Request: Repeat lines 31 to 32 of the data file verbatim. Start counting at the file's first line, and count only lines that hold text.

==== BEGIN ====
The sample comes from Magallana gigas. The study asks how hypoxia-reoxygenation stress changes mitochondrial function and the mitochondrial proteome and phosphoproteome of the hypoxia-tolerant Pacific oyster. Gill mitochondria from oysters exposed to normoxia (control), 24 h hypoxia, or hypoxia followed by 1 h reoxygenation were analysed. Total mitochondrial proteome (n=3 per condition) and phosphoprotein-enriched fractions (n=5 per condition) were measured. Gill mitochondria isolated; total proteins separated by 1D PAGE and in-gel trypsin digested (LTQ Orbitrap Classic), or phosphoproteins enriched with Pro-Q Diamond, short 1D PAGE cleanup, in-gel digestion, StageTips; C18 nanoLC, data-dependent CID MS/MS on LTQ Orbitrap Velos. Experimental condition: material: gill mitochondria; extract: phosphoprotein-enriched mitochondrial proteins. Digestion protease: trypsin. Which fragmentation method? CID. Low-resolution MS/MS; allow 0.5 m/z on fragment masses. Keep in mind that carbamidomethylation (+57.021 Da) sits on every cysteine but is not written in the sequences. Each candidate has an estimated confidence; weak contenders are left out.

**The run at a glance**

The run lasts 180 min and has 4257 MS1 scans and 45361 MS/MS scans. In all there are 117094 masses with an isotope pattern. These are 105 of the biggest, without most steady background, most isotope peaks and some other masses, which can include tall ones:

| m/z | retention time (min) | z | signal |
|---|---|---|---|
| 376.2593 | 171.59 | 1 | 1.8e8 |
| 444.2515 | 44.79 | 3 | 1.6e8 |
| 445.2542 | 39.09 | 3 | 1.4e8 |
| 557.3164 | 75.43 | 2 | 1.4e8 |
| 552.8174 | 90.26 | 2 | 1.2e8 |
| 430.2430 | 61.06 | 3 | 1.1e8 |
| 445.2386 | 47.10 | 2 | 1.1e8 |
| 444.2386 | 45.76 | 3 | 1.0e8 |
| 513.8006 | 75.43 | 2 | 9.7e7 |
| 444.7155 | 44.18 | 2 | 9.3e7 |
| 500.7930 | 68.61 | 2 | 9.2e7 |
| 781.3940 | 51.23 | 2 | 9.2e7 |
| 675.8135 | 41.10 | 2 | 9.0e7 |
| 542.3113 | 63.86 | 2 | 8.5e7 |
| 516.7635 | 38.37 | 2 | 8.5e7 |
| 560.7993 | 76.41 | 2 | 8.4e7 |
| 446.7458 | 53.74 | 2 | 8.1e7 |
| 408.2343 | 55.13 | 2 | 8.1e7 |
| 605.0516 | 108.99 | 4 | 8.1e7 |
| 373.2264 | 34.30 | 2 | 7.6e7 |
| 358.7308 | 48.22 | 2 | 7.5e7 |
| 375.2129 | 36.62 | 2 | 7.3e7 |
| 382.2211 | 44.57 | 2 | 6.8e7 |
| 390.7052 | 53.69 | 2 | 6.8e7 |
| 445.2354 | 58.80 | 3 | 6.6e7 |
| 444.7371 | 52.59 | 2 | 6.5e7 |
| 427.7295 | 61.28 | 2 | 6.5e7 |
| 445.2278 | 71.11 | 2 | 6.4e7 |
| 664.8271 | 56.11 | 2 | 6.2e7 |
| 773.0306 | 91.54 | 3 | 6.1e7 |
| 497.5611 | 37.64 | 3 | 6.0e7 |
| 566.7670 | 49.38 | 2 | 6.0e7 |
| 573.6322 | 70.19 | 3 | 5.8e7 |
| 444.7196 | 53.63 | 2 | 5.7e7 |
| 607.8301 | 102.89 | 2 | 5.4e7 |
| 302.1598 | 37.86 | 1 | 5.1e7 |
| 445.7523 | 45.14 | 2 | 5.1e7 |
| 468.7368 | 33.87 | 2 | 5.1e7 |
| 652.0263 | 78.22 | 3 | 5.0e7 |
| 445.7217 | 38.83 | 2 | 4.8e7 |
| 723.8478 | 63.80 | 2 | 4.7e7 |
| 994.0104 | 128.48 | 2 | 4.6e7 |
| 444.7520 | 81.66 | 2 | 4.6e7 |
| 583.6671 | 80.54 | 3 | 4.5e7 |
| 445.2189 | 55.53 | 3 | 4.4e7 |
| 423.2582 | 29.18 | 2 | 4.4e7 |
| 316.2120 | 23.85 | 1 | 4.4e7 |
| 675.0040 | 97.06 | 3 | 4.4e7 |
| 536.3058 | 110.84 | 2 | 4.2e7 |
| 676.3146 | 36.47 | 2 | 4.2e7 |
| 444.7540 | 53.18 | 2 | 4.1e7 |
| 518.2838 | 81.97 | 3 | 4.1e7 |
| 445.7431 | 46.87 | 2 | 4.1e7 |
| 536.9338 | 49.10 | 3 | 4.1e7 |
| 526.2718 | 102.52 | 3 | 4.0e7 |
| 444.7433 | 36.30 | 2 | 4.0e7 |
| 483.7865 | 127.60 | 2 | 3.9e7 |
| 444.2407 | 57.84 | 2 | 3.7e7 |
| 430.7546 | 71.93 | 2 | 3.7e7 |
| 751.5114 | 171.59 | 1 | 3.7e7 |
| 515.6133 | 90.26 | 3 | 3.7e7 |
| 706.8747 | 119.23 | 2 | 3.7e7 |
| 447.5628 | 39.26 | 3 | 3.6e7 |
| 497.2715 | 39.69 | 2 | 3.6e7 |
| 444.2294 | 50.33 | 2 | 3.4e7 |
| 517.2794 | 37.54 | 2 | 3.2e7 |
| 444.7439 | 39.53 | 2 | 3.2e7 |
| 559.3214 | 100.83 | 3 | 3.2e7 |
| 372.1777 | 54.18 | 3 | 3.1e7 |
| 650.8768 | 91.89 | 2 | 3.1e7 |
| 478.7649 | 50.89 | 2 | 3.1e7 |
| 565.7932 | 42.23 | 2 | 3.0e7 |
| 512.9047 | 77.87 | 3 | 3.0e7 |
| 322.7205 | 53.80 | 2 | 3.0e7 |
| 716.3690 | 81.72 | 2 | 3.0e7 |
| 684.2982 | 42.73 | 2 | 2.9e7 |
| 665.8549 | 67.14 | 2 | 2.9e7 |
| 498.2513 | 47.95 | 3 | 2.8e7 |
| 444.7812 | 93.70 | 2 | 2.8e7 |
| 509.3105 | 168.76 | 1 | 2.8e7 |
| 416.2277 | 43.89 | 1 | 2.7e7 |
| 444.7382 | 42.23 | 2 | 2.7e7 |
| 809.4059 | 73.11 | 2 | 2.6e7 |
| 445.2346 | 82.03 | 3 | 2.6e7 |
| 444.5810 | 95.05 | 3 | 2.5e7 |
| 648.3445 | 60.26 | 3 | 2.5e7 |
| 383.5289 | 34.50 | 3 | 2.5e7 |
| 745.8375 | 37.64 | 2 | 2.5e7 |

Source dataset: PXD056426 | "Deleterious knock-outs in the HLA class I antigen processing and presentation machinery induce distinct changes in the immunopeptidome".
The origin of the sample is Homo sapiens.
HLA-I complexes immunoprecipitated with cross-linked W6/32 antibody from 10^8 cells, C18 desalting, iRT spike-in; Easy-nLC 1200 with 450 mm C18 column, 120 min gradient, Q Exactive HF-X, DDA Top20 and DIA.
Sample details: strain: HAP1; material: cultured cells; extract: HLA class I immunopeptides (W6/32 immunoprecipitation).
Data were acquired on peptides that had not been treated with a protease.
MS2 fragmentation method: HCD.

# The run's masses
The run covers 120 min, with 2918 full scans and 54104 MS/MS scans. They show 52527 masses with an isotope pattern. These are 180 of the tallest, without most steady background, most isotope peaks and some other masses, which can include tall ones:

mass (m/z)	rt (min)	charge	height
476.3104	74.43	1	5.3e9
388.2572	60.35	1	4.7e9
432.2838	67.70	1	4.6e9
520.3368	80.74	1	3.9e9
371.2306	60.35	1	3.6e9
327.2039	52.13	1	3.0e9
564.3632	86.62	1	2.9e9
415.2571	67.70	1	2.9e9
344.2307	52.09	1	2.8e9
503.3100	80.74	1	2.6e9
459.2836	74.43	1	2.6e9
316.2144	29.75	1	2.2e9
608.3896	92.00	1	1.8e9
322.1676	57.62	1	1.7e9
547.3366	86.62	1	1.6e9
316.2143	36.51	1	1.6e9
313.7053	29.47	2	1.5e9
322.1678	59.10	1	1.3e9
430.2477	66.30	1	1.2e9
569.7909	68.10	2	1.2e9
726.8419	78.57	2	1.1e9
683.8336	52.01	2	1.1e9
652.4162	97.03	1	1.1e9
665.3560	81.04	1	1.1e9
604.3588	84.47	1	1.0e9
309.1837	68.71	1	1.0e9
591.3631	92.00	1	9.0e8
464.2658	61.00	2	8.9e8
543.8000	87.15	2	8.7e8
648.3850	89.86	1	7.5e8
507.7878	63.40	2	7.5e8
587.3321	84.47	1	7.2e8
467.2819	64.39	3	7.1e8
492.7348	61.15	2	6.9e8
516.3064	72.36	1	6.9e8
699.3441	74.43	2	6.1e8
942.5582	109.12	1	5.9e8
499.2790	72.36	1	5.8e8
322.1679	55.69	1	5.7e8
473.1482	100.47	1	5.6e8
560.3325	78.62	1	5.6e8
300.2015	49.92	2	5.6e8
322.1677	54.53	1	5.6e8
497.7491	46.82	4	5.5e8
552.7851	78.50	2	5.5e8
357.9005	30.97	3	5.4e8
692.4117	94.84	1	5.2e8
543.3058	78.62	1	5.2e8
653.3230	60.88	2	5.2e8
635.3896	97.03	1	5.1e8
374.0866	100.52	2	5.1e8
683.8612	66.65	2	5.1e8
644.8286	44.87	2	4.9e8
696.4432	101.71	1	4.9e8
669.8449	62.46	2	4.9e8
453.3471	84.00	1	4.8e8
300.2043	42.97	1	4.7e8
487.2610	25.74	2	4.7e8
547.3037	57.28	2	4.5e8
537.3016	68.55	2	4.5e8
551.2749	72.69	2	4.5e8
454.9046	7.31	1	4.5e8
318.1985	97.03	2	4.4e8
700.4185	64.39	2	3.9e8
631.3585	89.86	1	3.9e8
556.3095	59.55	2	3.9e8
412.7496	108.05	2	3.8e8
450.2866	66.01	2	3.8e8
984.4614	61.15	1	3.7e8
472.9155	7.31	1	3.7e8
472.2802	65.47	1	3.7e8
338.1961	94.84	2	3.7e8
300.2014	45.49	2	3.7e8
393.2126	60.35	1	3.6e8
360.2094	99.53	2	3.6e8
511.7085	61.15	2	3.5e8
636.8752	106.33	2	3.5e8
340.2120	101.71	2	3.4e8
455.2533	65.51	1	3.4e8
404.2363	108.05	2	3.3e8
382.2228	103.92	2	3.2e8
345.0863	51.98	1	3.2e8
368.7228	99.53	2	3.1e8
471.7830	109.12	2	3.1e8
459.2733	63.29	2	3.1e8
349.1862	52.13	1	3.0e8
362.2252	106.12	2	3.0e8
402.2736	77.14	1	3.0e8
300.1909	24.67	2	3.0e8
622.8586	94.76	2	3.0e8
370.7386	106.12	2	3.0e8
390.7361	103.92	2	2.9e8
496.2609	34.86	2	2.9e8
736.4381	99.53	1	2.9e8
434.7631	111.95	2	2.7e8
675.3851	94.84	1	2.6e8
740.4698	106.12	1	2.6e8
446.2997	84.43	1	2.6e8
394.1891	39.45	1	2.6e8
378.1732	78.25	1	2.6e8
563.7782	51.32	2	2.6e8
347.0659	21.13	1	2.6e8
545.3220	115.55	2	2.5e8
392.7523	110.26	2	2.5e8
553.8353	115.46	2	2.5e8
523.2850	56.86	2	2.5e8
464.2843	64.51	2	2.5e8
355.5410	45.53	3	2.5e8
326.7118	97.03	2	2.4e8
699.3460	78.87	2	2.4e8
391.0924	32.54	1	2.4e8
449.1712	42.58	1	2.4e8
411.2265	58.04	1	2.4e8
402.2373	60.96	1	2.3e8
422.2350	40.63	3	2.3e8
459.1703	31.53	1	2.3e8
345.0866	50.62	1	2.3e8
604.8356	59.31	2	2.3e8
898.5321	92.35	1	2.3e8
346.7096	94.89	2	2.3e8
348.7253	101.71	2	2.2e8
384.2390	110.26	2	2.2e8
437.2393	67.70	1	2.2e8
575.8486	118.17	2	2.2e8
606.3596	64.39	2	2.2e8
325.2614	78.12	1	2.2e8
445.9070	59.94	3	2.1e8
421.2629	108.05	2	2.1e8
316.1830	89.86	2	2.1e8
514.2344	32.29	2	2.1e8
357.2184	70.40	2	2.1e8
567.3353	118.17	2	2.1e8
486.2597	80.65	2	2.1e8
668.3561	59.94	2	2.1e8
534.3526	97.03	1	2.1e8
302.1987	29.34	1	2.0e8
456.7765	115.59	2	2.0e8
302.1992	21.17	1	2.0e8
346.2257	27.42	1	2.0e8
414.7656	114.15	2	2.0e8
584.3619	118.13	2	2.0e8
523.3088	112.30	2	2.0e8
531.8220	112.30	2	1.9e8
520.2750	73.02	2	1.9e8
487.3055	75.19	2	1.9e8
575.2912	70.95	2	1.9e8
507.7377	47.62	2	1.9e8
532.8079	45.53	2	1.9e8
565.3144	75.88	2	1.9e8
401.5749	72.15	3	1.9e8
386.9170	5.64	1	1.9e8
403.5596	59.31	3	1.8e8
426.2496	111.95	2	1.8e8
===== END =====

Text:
| 444.7371 | 52.59 | 2 | 6.5e7 |
| 427.7295 | 61.28 | 2 | 6.5e7 |